By Barry Maher
Customer service sometimes seems like the weather. Everybody talks about it, but no one is doing anything about it. At least nothing good. I have a vague recollection that once, in the distant past, people did business with large companies and major brand names because we thought they were likely to be trustworthy.
Nowadays however . . .
My long distance calls are handled by a telecommunications giant that shall remain nameless. Suffice it to say that their initials are AT&T. A while back, I was trying to call one of my vendors. But every time I dialed the number, I got a recorded message. “Sorry, your call can not be completed at this time. Please try again later.”
This went on for hours. Since I was calling New Hampshire I assumed it was a rural area and maybe the string had broken between a couple of the tin cans or perhaps Indians had cut the lines. Still this is the 21st century even in much of New Hampshire, and I figured that five or six hours should be more than sufficient to complete a phone call. Eventually, I dialed the operator. For her, the call went through immediately. Unfortunately by that time the office I was calling was closed.
A few weeks later, I got my phone bill. The charge for the one-minute operator assisted call—which actually must have been considerably less than one minute—was $10.88! Plus tax.
Now I have no doubt that the operator’s time is worth $652.80 per hour ($10.88 per minute x 60 minutes). At least it is to her. And I’m sure AT&T is paying her close to that. But it wasn’t as if I’d used her assistance because I was too lazy or too incompetent to dial the call myself. I’d had to go to her because the service I was paying AT&T for wasn’t working.
Since phone bills are more difficult to decipher than the average CIA code, normally I never even would have caught this type of charge. But I got lucky on this one. And I complained about it. At least I did after I finally stumbled through their voice-recognition labyrinth (suggested motto: We raise our productivity by lowering yours) and unearthed a human being, a customer service rep.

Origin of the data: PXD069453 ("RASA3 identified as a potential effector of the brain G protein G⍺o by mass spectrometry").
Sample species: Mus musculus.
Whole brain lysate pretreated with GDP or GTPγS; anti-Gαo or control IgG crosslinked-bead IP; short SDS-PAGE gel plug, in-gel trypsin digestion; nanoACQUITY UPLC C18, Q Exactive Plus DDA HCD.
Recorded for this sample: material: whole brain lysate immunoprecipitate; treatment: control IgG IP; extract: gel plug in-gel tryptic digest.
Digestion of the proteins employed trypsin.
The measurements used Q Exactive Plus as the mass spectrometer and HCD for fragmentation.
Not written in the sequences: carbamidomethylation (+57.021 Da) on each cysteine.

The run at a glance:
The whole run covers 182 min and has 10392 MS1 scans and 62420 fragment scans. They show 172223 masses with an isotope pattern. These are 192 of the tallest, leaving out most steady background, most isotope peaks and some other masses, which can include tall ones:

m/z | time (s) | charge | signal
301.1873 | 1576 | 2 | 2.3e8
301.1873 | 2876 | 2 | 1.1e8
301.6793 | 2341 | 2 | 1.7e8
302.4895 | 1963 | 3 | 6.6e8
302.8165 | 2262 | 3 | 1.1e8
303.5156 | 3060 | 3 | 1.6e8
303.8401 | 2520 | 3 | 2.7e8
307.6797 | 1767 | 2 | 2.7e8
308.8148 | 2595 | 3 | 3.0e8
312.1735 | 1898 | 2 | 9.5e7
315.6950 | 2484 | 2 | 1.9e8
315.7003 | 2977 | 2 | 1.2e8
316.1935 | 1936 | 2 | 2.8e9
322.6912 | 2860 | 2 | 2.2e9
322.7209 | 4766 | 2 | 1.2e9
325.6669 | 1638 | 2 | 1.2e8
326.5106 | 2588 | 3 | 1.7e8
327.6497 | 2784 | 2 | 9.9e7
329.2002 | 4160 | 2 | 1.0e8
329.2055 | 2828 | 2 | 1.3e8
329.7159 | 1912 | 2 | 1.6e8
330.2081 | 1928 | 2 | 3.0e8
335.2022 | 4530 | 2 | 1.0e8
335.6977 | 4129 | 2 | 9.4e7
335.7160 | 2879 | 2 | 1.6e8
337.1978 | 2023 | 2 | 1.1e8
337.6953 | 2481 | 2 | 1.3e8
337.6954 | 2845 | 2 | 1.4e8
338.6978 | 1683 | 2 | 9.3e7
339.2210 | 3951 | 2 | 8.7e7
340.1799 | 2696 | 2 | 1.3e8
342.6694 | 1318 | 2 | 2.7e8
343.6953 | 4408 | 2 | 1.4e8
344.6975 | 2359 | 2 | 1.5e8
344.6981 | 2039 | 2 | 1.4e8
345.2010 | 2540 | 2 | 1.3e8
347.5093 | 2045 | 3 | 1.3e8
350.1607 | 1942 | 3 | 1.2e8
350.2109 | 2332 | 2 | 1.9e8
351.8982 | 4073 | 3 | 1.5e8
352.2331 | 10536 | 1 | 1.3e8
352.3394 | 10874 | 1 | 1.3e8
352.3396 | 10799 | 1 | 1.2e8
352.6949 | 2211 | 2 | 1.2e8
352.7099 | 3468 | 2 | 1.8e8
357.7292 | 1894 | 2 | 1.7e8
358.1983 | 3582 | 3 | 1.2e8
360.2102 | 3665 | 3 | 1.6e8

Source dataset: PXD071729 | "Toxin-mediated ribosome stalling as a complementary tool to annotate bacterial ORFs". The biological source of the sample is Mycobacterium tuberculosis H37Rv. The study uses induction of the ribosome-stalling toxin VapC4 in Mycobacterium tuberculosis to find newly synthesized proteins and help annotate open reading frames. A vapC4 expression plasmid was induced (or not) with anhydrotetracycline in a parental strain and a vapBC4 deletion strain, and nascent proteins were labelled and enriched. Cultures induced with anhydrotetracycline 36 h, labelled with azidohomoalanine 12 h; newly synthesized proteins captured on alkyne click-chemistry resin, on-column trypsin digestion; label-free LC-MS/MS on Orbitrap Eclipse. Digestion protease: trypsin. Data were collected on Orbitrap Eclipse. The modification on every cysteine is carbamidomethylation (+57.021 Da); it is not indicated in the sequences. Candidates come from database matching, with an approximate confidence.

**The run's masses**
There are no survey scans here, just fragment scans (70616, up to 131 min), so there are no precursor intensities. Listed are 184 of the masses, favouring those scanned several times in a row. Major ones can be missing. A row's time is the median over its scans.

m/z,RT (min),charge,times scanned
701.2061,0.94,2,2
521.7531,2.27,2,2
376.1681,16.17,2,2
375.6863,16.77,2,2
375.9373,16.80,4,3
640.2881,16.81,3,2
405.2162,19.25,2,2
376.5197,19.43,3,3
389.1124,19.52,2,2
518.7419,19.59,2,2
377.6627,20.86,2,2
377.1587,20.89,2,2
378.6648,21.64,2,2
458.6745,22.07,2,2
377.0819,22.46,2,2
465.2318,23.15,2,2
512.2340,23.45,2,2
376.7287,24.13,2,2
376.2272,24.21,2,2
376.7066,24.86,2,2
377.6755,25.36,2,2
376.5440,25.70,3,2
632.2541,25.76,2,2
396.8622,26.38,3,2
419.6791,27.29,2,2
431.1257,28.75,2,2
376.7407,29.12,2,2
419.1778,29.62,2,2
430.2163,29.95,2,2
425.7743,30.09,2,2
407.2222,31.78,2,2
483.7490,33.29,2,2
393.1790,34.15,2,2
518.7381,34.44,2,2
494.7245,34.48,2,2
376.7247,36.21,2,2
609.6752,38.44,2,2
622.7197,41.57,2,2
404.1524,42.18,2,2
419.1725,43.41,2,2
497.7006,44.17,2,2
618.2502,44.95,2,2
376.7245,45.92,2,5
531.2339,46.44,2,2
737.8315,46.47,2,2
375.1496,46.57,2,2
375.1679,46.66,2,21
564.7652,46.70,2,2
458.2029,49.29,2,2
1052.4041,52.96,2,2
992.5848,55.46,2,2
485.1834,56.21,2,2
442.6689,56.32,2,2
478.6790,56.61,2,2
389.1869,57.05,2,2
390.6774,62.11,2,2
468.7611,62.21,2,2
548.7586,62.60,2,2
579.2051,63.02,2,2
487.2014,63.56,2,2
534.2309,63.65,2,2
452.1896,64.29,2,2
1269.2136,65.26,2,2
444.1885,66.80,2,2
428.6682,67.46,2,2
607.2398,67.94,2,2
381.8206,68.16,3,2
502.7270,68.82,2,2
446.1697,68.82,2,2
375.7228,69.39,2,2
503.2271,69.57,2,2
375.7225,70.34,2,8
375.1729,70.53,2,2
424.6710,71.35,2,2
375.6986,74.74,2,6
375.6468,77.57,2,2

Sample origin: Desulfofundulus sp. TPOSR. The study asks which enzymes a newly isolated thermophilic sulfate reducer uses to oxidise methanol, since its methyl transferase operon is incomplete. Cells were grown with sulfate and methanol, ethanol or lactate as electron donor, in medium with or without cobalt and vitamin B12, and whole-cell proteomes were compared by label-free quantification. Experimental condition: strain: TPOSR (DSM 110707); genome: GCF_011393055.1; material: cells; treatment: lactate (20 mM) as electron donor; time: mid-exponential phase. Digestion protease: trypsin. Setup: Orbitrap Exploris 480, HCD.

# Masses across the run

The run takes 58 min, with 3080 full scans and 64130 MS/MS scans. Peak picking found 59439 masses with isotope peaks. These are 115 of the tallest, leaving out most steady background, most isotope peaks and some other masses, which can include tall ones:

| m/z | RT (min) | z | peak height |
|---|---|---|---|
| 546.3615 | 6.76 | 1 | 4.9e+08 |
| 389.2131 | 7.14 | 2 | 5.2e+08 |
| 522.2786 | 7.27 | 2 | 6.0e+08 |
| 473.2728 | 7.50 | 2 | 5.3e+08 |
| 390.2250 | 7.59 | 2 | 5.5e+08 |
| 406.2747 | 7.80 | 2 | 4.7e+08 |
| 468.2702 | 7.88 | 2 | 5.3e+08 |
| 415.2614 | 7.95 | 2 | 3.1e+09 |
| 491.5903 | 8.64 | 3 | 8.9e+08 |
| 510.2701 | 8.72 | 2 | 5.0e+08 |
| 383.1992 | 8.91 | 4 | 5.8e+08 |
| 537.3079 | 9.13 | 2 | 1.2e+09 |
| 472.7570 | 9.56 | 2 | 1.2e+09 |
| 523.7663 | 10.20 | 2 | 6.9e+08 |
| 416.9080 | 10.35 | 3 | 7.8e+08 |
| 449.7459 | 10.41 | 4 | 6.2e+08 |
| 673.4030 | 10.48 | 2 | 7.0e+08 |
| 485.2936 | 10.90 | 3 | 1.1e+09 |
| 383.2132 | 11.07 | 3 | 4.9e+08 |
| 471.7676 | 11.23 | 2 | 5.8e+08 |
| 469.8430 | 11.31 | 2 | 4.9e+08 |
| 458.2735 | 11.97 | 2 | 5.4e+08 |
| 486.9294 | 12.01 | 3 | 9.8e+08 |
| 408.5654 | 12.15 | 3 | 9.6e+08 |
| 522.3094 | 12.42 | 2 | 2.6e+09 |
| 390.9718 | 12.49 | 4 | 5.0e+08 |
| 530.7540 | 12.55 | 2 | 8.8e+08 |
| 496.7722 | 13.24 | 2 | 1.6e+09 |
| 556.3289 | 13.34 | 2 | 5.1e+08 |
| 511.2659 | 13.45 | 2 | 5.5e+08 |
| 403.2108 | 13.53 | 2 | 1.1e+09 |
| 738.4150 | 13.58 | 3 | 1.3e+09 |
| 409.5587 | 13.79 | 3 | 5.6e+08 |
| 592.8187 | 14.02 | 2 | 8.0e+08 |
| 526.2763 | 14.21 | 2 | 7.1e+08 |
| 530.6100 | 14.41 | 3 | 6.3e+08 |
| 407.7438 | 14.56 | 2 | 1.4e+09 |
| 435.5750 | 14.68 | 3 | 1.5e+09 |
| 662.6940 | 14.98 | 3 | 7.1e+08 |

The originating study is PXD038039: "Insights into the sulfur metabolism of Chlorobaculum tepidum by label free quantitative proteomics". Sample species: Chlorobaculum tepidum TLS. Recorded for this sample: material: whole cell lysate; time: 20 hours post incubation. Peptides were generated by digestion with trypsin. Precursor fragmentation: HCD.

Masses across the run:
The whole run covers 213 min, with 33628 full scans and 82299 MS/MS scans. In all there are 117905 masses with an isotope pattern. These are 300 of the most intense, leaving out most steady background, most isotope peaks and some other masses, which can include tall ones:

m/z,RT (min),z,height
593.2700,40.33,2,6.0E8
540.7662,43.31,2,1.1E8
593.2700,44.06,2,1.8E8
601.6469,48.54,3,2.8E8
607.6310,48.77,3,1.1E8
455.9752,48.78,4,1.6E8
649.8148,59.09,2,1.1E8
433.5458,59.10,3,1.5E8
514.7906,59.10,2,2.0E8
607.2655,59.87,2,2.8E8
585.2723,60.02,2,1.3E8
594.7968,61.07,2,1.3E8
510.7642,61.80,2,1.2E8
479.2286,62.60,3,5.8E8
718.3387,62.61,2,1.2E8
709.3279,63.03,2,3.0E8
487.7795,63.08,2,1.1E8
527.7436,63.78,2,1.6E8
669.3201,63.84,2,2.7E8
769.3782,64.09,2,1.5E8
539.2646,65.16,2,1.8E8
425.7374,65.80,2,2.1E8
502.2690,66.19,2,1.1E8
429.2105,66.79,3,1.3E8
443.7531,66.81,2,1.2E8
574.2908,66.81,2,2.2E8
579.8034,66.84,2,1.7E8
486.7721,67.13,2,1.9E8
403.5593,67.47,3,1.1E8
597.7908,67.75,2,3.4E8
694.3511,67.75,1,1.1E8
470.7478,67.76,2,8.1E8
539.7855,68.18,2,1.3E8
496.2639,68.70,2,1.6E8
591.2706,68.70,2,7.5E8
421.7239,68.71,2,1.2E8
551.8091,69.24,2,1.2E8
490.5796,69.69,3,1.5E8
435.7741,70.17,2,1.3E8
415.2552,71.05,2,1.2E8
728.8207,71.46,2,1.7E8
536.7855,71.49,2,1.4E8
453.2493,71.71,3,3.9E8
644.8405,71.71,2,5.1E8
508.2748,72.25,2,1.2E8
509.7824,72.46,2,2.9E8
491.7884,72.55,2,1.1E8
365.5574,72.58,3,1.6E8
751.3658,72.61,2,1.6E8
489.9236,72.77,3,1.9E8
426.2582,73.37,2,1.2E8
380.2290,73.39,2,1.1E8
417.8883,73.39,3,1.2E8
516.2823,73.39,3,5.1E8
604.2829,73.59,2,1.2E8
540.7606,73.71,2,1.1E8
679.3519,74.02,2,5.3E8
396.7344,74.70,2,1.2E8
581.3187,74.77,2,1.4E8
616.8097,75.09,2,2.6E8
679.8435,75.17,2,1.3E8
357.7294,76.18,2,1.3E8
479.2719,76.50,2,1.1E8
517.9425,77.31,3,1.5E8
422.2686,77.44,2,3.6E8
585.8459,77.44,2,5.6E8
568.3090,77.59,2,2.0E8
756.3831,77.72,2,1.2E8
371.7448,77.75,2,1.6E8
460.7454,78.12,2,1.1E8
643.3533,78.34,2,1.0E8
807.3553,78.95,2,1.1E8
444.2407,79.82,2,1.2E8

The rep sounded like Mr. Rogers—if you can imagine an exasperated, long suffering Mr. Rogers. “You did,“ he sighed, “have the option of continuing to try the call yourself. That would have cost you nothing.”
Somehow this failed to appease me. It wasn’t the money, you understand it was the prin . . . No, come to think of it, it was the money.
But almost immediately he said, “Well, I can lower this charge for you. I’ll give you a credit.”
I accepted the credit of course. But from a customer service standpoint, offering the credit was almost worse than the original charge. It was like admitting it wasn’t justified. Because he wasn’t saying, “The charge was a mistake. I’m sorry. We try not to make mistakes but when we do, we fix them.” It seemed more like, “We’re going to do our best to screw you but if you’re vigilant enough to catch us, we’ll make it right.”
How much has AT&T spent over the years trying to build consumer trust? And of course they’re hardly the only major company that seems to have adopted this type of let-the-buyer-beware practice recently.
Nowadays, the strategy for many corporations appears to be, “When the customers notices what we’re up to, maybe they’ll just assume that competition is as sleazy as we are and they won’t bother to take their business elsewhere.” Or maybe it’s, “Let’s just do whatever we can do to make our goals for this quarter. Maybe we can cash in our stock options and get out before the backlash hits.”
I guess it’s both a lesson and an opportunity for those of us who run much smaller businesses.